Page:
Shearman & Sterling Antitrust Annual Report 2019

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Page 76 of 147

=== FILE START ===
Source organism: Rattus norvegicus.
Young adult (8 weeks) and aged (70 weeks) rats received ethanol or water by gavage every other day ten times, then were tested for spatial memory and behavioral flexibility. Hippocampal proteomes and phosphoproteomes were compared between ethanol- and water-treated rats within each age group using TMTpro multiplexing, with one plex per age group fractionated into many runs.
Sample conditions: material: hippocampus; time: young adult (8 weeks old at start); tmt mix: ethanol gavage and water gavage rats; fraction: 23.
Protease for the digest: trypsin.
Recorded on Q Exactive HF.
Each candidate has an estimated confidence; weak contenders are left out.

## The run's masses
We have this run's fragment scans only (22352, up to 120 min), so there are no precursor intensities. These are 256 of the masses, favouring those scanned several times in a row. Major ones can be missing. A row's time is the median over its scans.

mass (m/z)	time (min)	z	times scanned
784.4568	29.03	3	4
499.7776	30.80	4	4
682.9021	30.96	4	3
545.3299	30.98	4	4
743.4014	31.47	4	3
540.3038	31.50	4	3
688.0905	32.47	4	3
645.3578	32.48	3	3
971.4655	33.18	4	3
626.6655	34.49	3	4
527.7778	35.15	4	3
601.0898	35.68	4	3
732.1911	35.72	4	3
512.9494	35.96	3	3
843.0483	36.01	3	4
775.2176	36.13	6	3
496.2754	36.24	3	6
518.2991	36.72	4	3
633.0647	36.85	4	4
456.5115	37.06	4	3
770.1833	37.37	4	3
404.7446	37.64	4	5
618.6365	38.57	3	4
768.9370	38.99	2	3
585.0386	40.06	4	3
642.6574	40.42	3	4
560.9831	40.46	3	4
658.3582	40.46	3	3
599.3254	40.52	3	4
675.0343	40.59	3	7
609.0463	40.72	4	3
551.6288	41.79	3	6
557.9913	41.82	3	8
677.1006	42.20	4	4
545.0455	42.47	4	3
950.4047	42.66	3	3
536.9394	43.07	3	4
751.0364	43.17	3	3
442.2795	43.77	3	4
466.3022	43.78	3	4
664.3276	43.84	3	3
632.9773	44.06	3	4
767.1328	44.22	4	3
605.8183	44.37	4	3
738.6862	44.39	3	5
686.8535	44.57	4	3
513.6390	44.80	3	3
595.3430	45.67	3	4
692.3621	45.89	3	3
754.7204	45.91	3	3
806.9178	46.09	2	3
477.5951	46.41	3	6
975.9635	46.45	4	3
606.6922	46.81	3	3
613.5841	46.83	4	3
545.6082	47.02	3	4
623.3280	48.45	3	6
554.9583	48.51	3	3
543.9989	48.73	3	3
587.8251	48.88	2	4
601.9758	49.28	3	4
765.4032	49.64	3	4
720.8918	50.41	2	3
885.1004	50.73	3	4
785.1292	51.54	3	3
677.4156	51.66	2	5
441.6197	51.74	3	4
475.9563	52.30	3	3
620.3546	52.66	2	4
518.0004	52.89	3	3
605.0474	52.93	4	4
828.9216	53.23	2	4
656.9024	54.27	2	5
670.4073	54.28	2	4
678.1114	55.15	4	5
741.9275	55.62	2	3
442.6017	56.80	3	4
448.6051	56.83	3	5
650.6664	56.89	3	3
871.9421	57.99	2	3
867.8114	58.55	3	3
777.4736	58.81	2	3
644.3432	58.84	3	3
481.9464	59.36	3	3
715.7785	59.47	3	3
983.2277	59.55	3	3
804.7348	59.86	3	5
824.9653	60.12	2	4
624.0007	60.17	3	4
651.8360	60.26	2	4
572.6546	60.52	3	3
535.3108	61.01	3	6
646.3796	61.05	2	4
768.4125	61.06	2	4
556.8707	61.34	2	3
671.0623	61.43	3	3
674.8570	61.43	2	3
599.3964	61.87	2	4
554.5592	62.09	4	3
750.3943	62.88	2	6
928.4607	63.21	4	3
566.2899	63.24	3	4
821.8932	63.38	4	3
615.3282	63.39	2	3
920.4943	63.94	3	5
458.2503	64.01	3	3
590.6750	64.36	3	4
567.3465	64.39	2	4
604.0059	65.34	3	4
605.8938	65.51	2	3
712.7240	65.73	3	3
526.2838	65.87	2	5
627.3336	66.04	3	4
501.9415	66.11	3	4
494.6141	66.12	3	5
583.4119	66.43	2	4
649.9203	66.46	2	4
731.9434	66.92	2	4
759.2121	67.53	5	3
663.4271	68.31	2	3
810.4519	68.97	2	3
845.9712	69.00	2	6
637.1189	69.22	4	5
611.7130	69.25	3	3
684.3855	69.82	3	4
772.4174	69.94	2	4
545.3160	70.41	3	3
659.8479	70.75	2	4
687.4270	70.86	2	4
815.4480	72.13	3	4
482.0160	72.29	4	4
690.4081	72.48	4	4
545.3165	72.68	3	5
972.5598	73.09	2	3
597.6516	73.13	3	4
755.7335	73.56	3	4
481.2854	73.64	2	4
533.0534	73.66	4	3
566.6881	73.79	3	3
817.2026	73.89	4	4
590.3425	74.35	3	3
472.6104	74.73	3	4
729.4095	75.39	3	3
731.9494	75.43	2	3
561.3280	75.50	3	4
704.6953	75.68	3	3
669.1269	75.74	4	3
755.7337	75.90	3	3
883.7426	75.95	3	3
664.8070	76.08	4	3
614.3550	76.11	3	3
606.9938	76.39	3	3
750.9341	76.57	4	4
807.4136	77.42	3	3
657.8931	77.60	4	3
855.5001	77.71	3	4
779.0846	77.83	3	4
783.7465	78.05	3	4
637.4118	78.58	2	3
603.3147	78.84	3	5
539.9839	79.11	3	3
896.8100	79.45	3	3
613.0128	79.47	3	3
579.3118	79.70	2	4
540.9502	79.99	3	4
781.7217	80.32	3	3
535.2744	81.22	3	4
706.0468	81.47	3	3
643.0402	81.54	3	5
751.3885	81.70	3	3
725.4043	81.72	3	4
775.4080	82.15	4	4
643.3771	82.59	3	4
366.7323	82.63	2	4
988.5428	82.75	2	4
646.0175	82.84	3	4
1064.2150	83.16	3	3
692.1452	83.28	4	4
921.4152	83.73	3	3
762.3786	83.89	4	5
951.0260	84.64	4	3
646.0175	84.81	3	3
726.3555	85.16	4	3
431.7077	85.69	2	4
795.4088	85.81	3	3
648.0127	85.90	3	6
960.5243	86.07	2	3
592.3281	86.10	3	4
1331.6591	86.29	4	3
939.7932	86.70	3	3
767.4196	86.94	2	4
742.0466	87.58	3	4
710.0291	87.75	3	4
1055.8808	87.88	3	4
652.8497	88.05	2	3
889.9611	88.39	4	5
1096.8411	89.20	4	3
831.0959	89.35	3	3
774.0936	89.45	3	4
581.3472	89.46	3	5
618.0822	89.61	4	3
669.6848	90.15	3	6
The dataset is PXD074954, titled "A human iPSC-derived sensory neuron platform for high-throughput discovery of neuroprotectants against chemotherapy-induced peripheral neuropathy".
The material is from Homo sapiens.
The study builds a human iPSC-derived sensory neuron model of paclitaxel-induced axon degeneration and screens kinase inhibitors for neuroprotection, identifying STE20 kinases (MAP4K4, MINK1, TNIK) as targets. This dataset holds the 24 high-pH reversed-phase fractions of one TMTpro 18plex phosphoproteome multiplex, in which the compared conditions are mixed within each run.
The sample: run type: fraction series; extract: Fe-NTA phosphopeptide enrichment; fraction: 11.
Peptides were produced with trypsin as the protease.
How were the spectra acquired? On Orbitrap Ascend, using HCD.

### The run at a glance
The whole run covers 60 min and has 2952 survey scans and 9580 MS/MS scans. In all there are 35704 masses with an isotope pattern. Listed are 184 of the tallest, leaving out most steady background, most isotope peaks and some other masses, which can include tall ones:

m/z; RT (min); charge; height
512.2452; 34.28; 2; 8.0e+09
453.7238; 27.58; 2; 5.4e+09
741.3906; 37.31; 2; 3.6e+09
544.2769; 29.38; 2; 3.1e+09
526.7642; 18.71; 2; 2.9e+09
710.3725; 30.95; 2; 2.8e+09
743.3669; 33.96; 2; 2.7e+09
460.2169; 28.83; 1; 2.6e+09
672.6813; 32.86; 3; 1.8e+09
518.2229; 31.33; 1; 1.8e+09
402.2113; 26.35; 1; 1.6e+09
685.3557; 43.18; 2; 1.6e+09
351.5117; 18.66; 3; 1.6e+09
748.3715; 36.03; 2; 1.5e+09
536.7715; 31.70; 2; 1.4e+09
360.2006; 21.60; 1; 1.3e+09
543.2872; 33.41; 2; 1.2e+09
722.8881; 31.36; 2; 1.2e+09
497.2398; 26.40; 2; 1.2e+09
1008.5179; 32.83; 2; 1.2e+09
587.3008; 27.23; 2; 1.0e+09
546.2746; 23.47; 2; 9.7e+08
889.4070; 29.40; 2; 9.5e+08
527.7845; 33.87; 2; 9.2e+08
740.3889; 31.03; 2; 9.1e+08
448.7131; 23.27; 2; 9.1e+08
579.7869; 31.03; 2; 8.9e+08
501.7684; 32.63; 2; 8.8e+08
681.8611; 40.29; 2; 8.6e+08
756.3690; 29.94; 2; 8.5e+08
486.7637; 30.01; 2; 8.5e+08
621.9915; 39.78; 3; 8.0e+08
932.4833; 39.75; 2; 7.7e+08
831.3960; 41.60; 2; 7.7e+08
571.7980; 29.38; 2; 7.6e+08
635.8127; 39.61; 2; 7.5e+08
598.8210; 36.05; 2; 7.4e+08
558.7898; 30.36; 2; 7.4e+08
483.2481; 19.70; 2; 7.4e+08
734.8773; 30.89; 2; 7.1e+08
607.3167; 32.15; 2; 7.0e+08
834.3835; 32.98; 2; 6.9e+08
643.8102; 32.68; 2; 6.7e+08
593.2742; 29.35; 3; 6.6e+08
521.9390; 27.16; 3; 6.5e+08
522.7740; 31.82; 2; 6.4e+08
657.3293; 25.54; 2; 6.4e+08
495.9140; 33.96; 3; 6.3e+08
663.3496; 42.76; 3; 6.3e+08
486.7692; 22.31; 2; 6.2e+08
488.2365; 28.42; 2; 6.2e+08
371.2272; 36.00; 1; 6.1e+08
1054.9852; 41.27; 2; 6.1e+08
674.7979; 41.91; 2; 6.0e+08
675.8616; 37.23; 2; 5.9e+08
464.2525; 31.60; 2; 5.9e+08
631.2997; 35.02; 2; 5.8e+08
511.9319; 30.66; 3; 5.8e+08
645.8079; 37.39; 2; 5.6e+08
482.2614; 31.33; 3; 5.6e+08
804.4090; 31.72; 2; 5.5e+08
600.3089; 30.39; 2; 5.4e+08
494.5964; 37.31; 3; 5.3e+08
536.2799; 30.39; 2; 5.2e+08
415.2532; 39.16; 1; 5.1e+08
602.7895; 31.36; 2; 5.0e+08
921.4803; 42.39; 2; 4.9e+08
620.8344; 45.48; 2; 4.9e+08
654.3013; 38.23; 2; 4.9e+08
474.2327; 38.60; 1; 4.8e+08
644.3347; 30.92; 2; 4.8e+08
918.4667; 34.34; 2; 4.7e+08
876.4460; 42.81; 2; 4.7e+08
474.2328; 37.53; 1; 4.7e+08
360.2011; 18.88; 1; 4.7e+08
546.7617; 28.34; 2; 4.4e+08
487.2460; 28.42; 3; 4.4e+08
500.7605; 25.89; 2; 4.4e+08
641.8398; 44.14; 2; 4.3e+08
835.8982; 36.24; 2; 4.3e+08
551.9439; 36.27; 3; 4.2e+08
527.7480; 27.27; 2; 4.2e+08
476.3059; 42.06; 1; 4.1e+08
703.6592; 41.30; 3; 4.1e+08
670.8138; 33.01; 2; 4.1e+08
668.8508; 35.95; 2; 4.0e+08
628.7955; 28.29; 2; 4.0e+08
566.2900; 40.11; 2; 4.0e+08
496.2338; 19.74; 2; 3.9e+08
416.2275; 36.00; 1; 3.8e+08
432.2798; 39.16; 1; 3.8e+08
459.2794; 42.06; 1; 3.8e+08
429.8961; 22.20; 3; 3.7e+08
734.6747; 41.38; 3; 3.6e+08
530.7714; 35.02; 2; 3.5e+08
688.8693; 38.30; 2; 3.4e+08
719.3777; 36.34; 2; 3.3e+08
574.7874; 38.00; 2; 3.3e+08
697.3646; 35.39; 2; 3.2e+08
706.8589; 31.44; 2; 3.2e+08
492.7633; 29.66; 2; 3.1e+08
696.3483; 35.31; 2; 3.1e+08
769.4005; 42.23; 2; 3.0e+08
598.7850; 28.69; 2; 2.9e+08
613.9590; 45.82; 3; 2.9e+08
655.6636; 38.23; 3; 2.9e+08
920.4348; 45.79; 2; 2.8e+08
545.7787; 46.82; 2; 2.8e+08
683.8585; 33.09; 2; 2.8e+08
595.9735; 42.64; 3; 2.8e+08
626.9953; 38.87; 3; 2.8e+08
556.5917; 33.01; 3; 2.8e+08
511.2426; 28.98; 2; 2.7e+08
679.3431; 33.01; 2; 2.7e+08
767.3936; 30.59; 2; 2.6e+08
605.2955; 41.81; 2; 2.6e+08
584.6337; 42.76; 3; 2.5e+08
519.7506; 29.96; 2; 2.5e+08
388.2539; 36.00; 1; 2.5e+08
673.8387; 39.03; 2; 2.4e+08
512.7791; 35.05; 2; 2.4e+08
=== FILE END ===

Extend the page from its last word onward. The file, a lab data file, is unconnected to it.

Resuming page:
S H E A R M A N & S T E R L I N G L L P | 7 5 K F T C I S R E G A R D E D A S O N E O F T H E R E G I O N ' S T O U G H E S T A N D M O S T A C T I V E C O M P E T I T I O N A U T H O R I T I E S Japan has also launched an e-commerce sector inquiry to examine how to create a domestic e-commerce policy that will enable it to promote competition while protecting data security and ensuring transparency. This follows its recent changes to the Distribution Guidelines in 2016 showing that the JFTC is quick to amend its rules to deal with online transactions. SOUTH KOREA Korea's Fair Trade Commission (KFTC) is regarded as one of the region's toughest and most active competition authorities. In 2018, the KFTC published proposed changes to the country's competition laws. Among the key changes is the abolishment of the KFTC's exclusive right to make criminal referrals. To that end, KFTC chairman Kim Sang-Jo and the country's justice minister signed an agreement to begin sharing concurrent jurisdiction over cartel conduct. The KFTC also proposed doubling the maximum fines for price-fixing, abuse of dominance and unfair trade practices. The legislation, if enacted, would also add information exchange as a new type of prohibited practice. The proposed legislative changes include enhanced regulations for conglomerates. Thus, it is expected that the KFTC will be more proactive and aggressive in its enforcement against abusive conduct or unfair trade practices, with a particular focus on abusive conduct by dominant South Korean conglomerates (chaebols). The KFTC has also signaled its intent to increase investigations into anti-competitive subcontracting and distribution practices in order to protect and support growth among small and medium-sized companies. South Korea is also undergoing an initiative related to the development of policies in the e-commerce sector similar to the inquiry being performed in Japan, although the efforts are not part of the official KFTC agenda. Additionally, it is believed the KFTC is probing possible abuses of dominance by Google in the mobile gaming industry by forcing Korean gaming businesses to launch their programs exclusively on Google's Play Store and Korean search engine Naver over accusations that it blocked rivals on its shopping search service. Effective February 27, 2019, the KFTC amended its merger review guidelines introducing new standards for reviewing mergers involving innovation and big data. The guidelines define 'big data' as 'information assets' and provide a framework for defining 'innovation market.' Among the amendments, the guidelines now provide alternative criteria for assessing market concentration and the competitive effects of mergers in innovation markets. In addition to the existing general factors to assess the anti-competitive effect, the guidelines provide additional criteria to assess the competitive effects of a merger involving big data. Though the amendments signal an effort to provide a more accurate assessment of competition concerns for innovation mergers and mergers involving big data, the KFTC has yet to provide further guidance on how the guidelines would be applied. Absent further clarification from the KFTC regarding application of the guidelines, it is difficult to predict exactly how the new criteria will actually affect future merger reviews.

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